Before the recent death of Freddie Gray garnered national attention, other in-custody deaths raised concerns over police use of force by the community.
•In February, Trayvon Scott, 30, died after showing distress while in a holding cell at the Northern District police station in February 14, 2015. Police said no force was used in Scott's death.
•The death of Tyrone West, who was killed in 2013 after a traffic stop lead to protests. Police say he struggled during an arrest. An autopsy showed that he died of a heart condition exacerbated by the struggle and warm weather. Officers were cleared of any wrongdoing.
•In September 2012, Anthony Anderson, 46, died of internal injuries when Baltimore police officers tackled him after they say they witnessed a drug deal. The state medical examiner's office said the death was a homicide caused by blunt force trauma. But the state's attorney declined to bring charges, ruling that the officers did not use excessive force and followed police guidelines.
Earlier this year, the American Civil Liberties Union reported that 109 people died after encounters with police in Maryland between 2010 and 2014. Baltimore had the highest number, with 31 people who died after encounters with police.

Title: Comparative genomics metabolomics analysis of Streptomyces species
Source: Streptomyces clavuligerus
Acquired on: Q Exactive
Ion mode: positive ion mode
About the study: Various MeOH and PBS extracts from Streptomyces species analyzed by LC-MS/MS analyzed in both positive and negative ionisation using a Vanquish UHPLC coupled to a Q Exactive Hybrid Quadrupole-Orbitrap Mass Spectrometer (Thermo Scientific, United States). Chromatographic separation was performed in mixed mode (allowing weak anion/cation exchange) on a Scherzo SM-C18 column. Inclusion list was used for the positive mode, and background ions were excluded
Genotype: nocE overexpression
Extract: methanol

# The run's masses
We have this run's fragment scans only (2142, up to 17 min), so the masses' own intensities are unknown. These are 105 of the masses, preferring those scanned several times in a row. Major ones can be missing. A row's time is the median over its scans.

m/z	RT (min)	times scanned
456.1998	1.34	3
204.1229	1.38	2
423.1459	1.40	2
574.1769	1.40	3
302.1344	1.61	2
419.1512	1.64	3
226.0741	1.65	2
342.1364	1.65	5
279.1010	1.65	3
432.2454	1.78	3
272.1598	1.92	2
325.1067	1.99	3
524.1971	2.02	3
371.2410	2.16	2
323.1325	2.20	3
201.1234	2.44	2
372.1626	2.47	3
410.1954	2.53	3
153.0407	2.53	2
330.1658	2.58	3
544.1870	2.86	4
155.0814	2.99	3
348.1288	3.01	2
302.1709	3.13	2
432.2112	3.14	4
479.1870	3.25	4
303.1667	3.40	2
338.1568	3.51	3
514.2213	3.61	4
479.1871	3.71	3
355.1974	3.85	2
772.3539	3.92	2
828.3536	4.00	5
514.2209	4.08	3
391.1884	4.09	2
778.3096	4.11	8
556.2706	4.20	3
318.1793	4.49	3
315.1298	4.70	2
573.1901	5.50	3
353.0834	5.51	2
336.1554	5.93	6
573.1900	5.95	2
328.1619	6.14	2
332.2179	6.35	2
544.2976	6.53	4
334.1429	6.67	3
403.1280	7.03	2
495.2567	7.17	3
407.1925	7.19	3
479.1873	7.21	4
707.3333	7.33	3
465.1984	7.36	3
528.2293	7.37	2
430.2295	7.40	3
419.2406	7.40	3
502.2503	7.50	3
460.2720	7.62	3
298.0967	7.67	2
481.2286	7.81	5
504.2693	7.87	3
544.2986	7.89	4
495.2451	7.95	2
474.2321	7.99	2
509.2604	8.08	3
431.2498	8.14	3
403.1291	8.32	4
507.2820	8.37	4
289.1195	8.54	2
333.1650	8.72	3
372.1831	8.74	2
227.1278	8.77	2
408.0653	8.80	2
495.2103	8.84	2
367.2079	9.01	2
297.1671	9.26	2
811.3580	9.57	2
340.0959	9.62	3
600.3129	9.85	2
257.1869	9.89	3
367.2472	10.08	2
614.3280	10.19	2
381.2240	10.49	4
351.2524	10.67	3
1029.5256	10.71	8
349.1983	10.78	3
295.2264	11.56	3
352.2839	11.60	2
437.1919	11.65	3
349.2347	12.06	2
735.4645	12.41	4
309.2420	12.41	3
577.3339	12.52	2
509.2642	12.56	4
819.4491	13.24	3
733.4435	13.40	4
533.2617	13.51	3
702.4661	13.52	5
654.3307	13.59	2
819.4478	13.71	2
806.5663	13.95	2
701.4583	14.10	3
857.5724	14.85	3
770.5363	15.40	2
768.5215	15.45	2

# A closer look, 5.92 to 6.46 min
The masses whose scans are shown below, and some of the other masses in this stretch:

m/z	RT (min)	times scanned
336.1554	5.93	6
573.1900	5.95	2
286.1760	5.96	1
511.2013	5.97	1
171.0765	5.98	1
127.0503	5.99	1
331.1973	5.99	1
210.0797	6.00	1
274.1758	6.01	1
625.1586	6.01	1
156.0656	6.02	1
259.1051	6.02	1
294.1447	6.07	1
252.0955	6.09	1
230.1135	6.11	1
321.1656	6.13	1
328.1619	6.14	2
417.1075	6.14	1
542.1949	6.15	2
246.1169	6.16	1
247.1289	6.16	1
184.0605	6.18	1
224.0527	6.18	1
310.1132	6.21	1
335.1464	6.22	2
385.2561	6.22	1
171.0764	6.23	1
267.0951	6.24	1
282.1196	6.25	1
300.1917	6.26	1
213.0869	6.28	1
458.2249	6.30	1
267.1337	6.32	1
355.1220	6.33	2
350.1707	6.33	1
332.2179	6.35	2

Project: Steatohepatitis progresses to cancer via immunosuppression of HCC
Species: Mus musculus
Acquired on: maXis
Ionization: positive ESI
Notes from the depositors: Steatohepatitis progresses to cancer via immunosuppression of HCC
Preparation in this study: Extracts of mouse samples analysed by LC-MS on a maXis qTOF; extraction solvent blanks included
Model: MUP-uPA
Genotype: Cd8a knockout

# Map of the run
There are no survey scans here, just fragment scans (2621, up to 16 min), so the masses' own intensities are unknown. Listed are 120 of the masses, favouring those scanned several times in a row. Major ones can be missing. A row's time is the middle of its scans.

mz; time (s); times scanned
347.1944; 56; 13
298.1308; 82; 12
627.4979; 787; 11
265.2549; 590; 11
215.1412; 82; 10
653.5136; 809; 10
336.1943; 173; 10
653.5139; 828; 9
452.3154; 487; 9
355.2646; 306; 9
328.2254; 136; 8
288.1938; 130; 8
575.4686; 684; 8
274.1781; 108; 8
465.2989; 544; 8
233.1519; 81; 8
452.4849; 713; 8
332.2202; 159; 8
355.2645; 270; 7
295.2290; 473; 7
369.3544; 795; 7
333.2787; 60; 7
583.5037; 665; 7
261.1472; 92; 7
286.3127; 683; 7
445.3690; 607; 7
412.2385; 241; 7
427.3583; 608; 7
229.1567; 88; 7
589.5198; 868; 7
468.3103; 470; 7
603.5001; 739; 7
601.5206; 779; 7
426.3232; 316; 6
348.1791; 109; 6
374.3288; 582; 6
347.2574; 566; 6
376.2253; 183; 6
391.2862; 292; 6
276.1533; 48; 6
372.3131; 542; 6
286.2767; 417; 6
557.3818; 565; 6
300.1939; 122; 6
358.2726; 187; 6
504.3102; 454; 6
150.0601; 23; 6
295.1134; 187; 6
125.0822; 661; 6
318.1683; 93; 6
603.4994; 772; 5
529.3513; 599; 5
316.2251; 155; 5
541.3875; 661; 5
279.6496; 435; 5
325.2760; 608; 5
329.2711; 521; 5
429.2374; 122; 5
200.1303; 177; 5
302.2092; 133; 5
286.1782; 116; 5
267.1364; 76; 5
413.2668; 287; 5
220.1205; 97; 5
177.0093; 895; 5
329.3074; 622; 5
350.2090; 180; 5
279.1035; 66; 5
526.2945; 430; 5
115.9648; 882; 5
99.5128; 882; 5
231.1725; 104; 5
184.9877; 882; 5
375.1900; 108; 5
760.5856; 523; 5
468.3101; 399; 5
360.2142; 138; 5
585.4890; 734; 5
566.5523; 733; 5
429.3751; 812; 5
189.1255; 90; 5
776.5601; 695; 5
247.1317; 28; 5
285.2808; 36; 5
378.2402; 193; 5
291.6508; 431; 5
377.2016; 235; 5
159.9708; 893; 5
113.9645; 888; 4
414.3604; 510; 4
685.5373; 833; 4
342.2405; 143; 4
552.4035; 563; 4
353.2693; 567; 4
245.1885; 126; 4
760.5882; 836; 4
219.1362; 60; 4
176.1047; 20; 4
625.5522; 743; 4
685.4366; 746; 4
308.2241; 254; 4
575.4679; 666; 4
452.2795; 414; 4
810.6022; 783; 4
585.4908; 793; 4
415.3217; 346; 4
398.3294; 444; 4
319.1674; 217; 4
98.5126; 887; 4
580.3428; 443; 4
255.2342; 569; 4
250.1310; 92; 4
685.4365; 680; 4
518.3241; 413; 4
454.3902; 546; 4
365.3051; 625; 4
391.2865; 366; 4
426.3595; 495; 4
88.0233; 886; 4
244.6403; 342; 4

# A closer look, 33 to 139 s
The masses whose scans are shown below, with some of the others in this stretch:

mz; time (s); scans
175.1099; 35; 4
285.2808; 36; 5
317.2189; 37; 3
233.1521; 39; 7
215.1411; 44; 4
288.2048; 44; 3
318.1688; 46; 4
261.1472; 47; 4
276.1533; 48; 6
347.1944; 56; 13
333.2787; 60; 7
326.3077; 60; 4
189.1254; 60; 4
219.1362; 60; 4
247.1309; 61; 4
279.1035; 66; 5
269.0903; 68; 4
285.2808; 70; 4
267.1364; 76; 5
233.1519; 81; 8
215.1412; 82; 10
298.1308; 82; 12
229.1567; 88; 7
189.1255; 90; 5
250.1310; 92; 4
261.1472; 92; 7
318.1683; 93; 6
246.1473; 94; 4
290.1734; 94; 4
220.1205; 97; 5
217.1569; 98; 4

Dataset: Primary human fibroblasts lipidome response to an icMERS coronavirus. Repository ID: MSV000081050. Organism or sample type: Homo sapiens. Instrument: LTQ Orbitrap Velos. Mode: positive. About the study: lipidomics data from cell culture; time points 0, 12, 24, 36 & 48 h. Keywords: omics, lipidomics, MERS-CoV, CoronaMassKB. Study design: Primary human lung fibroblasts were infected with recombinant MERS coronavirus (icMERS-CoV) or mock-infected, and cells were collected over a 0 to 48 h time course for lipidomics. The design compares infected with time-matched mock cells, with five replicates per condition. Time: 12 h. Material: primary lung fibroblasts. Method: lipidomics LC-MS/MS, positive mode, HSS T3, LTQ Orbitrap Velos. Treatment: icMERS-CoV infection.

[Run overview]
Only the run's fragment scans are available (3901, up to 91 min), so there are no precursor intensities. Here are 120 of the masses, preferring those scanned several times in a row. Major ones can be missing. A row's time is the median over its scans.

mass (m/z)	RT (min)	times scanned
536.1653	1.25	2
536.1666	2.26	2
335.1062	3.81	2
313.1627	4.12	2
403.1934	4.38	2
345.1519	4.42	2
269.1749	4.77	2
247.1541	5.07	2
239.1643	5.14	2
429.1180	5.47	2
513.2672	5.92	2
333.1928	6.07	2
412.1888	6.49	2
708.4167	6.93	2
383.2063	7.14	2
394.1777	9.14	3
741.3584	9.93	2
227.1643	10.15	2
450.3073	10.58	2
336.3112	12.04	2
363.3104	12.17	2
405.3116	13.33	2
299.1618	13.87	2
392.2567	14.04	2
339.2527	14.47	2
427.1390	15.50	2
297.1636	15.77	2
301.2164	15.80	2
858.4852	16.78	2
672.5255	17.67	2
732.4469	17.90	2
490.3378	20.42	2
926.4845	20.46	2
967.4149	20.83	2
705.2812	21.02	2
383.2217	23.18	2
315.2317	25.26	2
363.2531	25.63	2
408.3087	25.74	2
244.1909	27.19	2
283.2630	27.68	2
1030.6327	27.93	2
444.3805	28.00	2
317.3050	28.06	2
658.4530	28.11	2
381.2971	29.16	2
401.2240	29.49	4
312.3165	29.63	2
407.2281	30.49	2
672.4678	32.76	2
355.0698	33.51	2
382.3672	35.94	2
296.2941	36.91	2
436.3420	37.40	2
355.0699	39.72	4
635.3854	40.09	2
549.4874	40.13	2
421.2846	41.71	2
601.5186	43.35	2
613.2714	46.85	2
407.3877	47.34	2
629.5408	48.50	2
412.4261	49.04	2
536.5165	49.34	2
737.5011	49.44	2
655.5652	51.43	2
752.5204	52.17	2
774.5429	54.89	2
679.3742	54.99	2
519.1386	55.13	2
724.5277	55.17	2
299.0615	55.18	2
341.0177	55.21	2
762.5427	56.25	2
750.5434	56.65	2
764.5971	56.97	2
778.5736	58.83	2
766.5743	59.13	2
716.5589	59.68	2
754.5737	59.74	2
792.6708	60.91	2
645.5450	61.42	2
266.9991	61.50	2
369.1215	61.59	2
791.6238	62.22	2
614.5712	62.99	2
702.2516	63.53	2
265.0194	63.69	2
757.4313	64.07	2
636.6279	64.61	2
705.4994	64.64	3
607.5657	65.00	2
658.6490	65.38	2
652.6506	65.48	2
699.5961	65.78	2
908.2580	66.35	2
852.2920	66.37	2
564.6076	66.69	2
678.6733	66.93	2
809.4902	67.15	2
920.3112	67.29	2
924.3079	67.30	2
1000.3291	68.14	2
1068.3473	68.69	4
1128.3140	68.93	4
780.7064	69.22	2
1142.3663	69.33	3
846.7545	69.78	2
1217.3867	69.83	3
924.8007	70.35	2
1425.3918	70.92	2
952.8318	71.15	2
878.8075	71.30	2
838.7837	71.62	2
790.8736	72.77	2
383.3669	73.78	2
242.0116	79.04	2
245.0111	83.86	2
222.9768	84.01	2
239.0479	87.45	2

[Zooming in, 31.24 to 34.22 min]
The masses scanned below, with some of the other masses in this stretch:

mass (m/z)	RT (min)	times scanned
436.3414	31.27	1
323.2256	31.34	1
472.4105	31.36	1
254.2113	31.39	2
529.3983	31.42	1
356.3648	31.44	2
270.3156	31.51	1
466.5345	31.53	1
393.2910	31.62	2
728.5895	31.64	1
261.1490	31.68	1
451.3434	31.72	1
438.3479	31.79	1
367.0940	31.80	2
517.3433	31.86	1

The ACLU report also found that statewide, nearly 70 percent of were black, and more than 40 percent of the people were unarmed.
An investigation by The Baltimore Sun found that the city has paid $5.7 million in court judgments and settlements in 102 civil suits alleging police misconduct since 2011.
Baltimore police have created a "Force Investigation Team," which replaced the homicide unit as the primary investigators of high-profile cases that involve use of force by officers. The department has posted a log of its investigations online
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The U.S. Department of Justice has launched a wide-ranging review of the department, including allegations of brutality. On Tuesday, officials with the Justice Department's announced that it would open a criminal investigation into Gray's death.